Minister of Finance Mohamed Maait
State revenues are estimated to decrease by not less than EGP 150 billion in this financial year owing to the coronavirus, said Minister of Finance Mohamed Maait on Friday night.
The forecasts are based on Egypt's economic performance during the second half 2020, he added.
Maait told the Egyptian satellite channel DMC that due to challenges associated with the pandemic, state revenues decreased by EGP 200 billion in 2020 after the coronavirus hit tourism, hotels, and theatres, among others.
The losses of the tourism sector have affected many other industries, including airlines, he added.
The pandemic has thwarted the state’s efforts to decrease the budget deficit this year to a targeted 6.3 percent, Maait said, expecting the budget deficit to stand at 7.9 percent, like last year.
The state aimed at increasing the Gross Domestic Product (GDP) to six percent before the pandemic, which could have secured over 750,000 job opportunities, further revenues, and more national projects to be implemented.
Public debt went down from 108 percent to 90.4 percent of GDP over the past three years, Maait said, adding that the pandemic hindered its further fall to a previously expected 79 percent.
He noted that the last tranche of the $5.2 billion International Monetary Fund (IMF) loan will be directed to finance the budget deficit.
Maait reiterated the ministry’s commitment to secure the required financial allocations for the import of the coronavirus vaccine doses.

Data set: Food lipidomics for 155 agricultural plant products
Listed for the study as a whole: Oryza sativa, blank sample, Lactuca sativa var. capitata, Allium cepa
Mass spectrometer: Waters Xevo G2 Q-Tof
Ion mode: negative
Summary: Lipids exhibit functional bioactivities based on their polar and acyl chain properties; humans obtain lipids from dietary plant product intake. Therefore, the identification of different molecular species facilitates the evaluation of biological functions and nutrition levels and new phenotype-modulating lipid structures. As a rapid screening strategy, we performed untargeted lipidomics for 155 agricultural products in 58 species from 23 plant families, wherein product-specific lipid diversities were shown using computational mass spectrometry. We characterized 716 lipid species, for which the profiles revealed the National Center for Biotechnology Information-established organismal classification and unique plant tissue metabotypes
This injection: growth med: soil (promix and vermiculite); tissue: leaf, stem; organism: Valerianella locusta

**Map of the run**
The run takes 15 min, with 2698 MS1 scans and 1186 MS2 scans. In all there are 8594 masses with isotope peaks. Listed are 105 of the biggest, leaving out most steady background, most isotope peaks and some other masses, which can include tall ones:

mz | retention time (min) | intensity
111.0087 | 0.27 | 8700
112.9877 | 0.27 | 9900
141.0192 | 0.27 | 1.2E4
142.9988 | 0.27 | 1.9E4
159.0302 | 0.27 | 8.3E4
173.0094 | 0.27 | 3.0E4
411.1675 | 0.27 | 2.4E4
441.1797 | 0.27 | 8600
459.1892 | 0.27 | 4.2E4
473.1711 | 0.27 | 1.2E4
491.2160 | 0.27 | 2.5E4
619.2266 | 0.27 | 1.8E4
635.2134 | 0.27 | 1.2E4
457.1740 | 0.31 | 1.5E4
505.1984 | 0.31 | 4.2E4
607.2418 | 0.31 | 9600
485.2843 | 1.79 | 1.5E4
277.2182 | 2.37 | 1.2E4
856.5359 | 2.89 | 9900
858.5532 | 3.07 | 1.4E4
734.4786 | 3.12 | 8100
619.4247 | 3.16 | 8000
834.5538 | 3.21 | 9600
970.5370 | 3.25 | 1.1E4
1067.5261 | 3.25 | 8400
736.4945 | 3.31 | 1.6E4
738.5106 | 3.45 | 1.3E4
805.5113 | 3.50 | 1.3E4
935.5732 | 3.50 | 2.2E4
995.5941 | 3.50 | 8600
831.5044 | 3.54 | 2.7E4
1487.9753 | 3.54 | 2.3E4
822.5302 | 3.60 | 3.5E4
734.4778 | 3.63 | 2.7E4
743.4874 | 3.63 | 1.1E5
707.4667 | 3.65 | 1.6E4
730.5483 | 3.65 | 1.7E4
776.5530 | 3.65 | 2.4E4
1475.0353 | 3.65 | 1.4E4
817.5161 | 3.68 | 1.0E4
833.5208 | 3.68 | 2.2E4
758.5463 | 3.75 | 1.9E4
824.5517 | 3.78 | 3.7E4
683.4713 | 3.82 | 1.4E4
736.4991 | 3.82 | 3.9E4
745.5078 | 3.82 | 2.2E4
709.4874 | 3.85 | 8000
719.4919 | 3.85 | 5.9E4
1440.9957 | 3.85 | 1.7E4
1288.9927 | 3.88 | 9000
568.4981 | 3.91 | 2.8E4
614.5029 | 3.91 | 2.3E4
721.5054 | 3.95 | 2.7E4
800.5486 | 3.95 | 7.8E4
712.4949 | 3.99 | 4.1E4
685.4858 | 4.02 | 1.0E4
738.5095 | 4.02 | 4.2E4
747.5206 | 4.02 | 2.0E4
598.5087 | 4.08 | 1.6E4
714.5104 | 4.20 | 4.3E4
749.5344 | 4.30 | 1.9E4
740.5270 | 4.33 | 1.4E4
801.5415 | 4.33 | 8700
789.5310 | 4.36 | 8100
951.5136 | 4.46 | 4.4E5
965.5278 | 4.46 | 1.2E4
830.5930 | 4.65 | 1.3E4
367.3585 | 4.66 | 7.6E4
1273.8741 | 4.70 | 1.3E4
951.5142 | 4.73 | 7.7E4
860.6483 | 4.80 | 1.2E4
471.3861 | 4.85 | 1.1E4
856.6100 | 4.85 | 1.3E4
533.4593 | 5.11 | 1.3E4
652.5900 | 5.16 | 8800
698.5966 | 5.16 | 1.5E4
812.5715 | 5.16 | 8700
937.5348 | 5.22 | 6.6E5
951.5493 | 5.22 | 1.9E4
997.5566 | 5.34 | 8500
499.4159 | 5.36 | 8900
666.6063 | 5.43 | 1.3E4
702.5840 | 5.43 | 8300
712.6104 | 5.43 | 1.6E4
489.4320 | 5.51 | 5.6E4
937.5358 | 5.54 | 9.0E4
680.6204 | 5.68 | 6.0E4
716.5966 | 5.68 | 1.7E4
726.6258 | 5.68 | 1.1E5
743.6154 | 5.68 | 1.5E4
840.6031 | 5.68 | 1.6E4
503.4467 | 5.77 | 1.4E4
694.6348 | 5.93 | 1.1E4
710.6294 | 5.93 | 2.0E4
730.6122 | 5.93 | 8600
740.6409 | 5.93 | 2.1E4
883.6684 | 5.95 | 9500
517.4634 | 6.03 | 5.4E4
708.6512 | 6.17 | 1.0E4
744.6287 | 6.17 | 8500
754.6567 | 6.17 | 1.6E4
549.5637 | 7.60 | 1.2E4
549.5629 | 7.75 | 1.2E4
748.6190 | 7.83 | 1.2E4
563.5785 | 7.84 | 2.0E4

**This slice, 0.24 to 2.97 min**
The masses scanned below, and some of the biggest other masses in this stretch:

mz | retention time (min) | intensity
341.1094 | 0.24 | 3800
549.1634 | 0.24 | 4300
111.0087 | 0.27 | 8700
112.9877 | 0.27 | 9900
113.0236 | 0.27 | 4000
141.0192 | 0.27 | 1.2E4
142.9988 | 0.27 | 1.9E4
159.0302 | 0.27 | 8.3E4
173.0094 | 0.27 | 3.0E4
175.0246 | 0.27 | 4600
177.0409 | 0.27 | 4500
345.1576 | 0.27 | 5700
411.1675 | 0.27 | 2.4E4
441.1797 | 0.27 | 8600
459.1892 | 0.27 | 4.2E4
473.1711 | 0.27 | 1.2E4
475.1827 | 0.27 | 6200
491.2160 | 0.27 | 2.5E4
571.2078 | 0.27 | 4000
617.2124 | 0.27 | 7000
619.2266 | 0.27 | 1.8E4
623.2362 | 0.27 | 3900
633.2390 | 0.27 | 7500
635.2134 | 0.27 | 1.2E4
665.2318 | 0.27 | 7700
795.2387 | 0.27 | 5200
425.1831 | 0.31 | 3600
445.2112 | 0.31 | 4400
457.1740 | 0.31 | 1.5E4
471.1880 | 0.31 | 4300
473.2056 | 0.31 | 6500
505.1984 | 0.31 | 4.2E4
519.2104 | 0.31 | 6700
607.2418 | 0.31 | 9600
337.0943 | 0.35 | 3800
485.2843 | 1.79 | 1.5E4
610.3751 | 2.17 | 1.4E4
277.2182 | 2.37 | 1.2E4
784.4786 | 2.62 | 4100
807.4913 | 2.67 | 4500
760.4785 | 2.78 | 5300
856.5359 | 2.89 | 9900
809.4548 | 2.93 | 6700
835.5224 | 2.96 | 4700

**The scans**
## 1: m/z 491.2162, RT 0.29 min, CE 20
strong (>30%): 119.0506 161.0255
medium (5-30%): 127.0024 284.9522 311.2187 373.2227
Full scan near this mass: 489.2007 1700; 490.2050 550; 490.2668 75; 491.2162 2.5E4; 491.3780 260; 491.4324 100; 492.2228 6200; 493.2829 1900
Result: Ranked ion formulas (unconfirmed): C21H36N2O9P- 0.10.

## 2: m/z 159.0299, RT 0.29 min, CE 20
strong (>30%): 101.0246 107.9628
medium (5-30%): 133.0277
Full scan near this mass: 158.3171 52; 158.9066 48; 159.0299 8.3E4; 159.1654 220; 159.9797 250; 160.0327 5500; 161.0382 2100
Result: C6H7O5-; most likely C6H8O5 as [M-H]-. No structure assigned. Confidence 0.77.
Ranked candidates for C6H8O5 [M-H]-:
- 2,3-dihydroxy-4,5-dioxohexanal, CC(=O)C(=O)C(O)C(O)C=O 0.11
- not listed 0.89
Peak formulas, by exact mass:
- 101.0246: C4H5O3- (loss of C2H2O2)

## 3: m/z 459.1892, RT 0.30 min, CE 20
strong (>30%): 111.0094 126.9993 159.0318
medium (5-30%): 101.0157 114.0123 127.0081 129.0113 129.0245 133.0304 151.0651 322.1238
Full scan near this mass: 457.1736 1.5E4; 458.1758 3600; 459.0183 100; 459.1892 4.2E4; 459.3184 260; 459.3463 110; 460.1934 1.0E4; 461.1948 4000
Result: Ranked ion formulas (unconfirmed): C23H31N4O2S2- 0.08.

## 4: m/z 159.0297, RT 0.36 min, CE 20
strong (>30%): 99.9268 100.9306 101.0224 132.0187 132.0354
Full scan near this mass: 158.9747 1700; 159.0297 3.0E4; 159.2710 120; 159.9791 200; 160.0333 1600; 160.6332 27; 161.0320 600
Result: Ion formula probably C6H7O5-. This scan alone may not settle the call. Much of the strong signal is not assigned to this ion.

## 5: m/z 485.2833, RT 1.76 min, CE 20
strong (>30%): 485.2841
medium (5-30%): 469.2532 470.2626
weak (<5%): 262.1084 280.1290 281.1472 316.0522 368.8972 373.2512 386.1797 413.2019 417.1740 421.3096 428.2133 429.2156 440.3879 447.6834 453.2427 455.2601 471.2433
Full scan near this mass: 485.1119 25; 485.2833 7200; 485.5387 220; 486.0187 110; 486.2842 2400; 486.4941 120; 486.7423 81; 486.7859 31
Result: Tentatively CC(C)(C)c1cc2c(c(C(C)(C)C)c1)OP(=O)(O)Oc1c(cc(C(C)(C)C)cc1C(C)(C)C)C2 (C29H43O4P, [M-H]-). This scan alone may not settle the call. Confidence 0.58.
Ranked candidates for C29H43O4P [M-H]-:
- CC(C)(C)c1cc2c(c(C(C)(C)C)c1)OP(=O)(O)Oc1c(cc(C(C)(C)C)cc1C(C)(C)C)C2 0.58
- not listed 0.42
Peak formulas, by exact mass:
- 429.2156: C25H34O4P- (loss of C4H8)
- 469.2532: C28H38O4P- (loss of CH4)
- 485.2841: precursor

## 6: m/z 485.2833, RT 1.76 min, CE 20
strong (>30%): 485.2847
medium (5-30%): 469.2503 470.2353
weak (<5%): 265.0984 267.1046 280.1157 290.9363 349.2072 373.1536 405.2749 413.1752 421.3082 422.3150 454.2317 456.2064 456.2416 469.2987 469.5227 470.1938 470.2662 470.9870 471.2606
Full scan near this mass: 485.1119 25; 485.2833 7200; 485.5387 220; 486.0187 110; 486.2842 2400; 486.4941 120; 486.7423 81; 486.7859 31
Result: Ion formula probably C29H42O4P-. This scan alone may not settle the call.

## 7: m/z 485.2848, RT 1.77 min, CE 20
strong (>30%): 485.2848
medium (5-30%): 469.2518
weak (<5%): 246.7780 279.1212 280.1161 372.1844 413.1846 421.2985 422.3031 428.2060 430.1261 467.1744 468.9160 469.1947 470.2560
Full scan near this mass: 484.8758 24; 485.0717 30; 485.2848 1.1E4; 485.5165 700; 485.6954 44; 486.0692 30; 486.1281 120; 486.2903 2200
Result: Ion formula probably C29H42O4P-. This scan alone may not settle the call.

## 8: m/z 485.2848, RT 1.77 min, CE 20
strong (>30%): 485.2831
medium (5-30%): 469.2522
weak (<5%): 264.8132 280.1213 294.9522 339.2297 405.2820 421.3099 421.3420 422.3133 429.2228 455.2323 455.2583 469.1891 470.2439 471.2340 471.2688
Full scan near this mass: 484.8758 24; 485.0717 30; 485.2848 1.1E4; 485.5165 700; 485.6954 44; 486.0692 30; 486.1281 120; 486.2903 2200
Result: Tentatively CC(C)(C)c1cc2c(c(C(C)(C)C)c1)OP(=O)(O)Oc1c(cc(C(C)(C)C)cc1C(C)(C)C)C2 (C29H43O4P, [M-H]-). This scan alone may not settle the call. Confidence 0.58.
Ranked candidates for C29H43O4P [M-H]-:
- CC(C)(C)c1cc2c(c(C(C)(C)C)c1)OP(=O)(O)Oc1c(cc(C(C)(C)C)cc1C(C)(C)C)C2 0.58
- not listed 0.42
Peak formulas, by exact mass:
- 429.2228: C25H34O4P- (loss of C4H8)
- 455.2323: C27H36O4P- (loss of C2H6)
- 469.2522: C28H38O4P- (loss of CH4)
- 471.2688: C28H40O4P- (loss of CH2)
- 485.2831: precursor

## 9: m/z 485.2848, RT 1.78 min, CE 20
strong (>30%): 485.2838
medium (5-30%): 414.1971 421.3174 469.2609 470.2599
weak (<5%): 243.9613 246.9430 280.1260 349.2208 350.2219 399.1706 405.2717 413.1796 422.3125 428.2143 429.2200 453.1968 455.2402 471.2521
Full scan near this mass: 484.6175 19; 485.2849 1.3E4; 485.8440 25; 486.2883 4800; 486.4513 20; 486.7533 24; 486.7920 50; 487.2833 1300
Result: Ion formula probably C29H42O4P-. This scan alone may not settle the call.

He said that the state will obtain 20 million vaccine doses from the Vaccine Alliance (Gavi) and is currently engaged in negotiations with the British-Swedish AstraZeneca and American Pfizer.
The minister's forecast comes less than a month after Oxford Business Group reported that Egypt’s economy is expected to be the only one in the Middle East and North Africa (MENA) region to expand in 2020 despite the pandemic.
President Abdel-Fattah El-Sisi has diected authorities since the beginning of the coronavirus crisis in mid-February to adopt policies that both protects citizens’ lives and boosts production and the economy.
These policies included monetary compensation for irregular workers who were negatively impacted by the pandemic, and increased spending on the healthcare system.
In December, the International Monetary Fund’s board approved handing Egypt a second tranche of the $5.2 billion loan, valued at $1.67 billion.
In a statement, IMF deputy managing director Antoinette Sayeh hailed the Egyptian authorities for “well management” of the pandemic and its related repercussions on economy.
She, however, referred to high level of public debt and gross financing needs in Egypt, warning that it may leave the country “vulnerable to volatility in global financing conditions”.